Refrigerate until gelled firmly to the texture of fine, lean organ meat. It takes about 4 hours.

To unmold, put about 2 1/2 inches of hot, but not boiling water in your sink.

Set your mold in the water so that the water comes just below the edge of the mold for 15 to 20 seconds; the time depends on the thickness of the mold pan.

Remove the mold from the water, and run the blade of a knife around the edge of the gelatin.

Invert your serving platter, ideally a white pedestal cake plate, on top and hold it firmly in place.

Then use both hands to turn over the mold and the plate. Remove the mold; you may need to tap or shake the mold slightly to free the gelatin.

Trim any excess gelatin to make it more heart shaped.

Extra Touches

You will need purple, red, blue and black Food colorings

Now we apply some food coloring with a brush to make it look more realistic.

Of course, we’re only making look “realistic” in a comic-book sense. The colors won’t really be much like a real heart fresh from a ribcage would look – but it will look like what most people expect a heat to look like.

Use purple for the ridged areas shown. Try to paint darker near the bottoms and sides, and lighten up on the tops. You can paint a little red on the top part as a highlight. Just don’t overdo it and you should be fine.

Finally, color in the holes we made in the arteries with black

Now go over each vein with red. Just a little should do it. Color some parts of the heart’s surface with a bit of red too to bring out color.

Serving Ideas

The blood looks prettiest when it flows over white plates, doilies, and table linen, which it may stain permanently–but what the hell, it’s the effect that matters.

To serve, use a nice, big Psycho-style chef’s knife and stab the side of the gelatin about one third of the way up from the pointed end of the heart. Twist the knife slightly, and blood will start to ooze out.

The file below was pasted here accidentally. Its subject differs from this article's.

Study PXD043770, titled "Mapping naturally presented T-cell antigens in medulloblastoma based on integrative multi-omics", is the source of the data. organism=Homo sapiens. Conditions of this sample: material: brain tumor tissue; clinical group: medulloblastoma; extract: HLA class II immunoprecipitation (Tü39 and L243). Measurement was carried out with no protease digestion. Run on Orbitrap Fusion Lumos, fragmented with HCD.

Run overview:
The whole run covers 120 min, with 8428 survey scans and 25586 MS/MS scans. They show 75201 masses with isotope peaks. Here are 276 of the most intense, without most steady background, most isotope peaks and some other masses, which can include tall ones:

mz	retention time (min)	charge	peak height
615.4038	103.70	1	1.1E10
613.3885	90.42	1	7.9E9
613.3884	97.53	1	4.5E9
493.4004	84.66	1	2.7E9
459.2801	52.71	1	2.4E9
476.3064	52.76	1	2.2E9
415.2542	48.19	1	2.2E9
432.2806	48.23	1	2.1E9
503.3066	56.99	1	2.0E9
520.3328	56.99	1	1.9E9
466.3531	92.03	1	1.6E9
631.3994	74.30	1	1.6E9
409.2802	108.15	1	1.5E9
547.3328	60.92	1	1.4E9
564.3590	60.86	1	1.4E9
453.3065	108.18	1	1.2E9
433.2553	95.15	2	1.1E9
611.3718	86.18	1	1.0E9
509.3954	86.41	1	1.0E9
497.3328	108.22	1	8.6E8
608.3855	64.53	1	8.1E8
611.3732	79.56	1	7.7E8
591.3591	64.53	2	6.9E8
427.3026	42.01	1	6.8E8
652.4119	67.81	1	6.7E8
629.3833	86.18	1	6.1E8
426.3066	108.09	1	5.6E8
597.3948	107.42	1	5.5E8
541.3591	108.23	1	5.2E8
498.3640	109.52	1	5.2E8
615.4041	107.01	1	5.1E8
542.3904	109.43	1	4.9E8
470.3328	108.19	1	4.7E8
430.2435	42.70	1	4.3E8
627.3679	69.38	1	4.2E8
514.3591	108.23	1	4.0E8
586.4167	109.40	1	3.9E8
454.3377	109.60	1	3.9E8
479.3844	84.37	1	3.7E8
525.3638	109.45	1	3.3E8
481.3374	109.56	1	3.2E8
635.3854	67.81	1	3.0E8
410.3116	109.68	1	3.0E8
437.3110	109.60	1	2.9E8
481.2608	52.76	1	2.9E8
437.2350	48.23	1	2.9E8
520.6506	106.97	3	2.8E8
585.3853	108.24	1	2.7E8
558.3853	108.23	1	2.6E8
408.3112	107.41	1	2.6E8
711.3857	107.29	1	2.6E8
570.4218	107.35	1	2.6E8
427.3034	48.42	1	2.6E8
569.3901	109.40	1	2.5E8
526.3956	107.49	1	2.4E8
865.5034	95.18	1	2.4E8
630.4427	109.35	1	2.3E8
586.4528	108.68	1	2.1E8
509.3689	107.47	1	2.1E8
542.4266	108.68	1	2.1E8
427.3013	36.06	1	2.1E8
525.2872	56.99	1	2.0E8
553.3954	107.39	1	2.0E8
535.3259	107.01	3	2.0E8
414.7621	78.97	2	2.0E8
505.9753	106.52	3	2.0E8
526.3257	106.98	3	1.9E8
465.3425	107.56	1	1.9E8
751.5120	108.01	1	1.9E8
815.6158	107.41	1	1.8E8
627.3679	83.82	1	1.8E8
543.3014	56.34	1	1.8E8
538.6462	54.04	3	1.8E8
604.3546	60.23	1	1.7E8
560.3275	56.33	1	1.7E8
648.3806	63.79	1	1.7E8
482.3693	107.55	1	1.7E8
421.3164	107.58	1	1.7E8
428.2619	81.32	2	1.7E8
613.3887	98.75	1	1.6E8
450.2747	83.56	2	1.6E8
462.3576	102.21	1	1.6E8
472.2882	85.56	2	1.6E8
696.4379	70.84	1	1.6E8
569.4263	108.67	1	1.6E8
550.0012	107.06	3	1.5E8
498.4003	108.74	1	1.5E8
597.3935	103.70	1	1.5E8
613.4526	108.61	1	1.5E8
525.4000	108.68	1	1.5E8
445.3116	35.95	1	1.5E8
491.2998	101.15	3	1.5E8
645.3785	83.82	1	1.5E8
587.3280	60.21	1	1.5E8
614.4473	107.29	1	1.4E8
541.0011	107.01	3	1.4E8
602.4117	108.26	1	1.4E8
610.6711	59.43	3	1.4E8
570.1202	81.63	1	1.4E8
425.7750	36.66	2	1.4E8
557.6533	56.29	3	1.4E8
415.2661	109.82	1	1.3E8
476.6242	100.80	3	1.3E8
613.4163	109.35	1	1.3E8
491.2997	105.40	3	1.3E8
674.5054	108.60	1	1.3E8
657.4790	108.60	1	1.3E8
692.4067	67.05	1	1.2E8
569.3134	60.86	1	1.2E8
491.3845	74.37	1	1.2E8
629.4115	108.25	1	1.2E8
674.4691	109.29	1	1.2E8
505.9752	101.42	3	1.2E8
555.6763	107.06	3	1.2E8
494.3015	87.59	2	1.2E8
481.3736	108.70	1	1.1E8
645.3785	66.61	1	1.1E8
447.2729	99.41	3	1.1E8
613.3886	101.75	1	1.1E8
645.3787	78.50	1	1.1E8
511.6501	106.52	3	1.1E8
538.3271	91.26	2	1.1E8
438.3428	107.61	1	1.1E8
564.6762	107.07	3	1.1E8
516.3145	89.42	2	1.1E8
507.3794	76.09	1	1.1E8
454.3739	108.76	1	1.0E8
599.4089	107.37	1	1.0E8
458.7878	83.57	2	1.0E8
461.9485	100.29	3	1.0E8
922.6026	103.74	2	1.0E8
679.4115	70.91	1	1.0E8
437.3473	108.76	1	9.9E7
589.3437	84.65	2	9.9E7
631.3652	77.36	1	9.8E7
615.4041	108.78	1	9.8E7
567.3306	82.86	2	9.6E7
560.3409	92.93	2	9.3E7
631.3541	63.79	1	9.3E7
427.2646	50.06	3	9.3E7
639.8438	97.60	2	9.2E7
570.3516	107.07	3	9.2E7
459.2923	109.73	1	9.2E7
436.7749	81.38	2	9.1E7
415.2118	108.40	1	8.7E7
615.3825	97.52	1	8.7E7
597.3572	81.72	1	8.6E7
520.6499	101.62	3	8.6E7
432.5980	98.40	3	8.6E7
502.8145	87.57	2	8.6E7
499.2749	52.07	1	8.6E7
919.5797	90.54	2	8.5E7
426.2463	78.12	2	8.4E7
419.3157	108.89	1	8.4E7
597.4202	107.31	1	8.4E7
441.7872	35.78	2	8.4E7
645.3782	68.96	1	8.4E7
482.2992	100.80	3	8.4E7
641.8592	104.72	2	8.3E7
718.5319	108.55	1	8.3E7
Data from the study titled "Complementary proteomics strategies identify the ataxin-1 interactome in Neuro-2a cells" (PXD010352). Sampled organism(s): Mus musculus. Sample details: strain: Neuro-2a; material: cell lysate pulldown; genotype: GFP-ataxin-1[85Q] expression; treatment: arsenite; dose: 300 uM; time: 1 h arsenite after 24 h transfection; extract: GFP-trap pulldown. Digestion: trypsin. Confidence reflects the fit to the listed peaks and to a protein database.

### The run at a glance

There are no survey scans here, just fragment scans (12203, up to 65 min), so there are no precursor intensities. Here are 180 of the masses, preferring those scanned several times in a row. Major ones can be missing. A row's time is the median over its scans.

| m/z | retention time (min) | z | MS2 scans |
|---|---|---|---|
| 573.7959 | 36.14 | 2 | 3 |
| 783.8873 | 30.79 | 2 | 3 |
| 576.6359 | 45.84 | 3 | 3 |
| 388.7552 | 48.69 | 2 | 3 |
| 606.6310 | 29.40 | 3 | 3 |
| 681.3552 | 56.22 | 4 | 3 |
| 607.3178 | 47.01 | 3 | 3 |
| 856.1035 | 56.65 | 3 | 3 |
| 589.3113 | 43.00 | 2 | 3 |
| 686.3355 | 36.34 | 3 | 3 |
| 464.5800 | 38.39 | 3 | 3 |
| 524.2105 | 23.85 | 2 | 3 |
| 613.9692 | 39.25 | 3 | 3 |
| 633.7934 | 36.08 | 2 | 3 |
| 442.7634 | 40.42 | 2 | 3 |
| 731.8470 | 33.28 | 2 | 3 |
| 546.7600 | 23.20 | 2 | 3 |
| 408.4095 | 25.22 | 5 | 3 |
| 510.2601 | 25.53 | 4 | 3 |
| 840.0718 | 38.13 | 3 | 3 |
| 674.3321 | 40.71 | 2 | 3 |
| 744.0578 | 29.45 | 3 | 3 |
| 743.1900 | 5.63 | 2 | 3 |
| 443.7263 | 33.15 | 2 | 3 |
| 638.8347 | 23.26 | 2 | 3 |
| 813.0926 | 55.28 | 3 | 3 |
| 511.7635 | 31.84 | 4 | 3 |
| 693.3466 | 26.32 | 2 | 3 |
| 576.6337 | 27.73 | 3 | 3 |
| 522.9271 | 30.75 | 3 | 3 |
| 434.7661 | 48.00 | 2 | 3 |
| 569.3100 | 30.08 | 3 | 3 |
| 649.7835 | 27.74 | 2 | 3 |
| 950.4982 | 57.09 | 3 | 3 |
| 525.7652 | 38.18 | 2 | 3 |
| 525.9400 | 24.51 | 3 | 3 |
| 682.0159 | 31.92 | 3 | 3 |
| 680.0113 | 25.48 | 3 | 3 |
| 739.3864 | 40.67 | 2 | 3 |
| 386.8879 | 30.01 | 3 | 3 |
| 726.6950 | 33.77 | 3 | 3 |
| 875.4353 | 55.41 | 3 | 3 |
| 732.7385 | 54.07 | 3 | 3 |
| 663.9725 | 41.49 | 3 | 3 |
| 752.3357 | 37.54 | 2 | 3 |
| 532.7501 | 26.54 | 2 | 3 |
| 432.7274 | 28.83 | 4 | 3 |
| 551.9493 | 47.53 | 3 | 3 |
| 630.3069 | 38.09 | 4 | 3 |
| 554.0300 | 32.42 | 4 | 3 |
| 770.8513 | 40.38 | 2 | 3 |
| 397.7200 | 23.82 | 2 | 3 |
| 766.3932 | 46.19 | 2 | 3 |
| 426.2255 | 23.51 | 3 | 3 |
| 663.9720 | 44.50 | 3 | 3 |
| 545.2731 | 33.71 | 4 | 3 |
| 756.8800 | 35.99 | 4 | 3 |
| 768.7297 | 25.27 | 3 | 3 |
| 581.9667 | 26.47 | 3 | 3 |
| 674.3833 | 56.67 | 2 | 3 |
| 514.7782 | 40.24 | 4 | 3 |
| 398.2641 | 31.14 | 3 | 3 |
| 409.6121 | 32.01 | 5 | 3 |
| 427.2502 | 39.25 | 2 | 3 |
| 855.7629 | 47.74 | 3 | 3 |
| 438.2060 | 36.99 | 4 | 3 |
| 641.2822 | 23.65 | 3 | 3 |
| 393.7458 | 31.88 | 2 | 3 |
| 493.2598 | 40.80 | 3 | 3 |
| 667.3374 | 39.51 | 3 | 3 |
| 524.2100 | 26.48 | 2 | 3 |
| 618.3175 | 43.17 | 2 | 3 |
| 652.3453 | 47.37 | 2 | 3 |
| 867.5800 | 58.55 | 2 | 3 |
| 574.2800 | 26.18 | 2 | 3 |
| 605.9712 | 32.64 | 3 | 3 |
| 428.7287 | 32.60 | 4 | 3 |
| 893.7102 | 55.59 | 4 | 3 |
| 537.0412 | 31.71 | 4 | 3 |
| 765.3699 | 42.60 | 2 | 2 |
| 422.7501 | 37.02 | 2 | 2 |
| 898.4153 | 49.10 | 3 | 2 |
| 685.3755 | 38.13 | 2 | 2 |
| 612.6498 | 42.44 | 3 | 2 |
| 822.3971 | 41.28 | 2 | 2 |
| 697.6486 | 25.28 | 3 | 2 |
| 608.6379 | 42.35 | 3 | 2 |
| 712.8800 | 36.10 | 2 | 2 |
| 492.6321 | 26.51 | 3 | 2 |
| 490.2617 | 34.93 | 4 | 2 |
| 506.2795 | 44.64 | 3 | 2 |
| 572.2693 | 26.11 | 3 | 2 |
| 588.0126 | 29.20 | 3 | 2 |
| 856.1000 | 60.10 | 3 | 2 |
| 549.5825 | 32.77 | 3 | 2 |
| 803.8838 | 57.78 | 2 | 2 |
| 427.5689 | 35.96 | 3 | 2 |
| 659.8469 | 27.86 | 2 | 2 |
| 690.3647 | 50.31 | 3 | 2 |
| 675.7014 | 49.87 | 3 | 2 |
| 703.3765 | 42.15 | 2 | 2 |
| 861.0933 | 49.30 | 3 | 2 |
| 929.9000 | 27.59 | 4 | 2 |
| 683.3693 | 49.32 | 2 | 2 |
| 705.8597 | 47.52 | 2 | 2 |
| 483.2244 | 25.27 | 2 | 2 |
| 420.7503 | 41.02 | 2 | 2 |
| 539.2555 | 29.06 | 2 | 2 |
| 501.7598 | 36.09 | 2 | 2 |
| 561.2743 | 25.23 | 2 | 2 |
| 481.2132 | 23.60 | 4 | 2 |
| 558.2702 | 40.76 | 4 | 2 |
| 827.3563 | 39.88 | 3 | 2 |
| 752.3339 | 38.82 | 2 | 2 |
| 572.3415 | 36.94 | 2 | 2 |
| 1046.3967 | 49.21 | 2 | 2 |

Bare your teeth like a Marine jabbing with bayonet, and widen the wound. When the blood is coming at a good slip, grab a dessert plate, and cut a slice from one of the lobes of the heart. Flip it onto the plate, and drizzle it with blood by holding it under the edge of the pedestal. Add whipped cream and serve.

IMPORTANT NOTE ABOUT SAFETY: Be careful not to serve pieces of the food-storage bag to your friends. They could choke to death. We want to help you become a more exciting host, not a criminally negligent klutz.

Compound Butters

In modern French cuisine, prior to 1950, compound butters had a much greater purpose then they do today. If you’ll visit this French Cooking Terms page you’ll see several French recipes that instruct you to finish their preparation with this or that kind of butter.

Compound butters are prepared by adding any number of flavorings to the whole butter by either chopping in the items or using a food processor. The following recipe is only an example and today’s cooks use compound butter for dessert as well as entrees. Spices, herbs and protein can be added to compound butters and they are especially useful when using herbs that otherwise would turn black after being cut and exposed to air.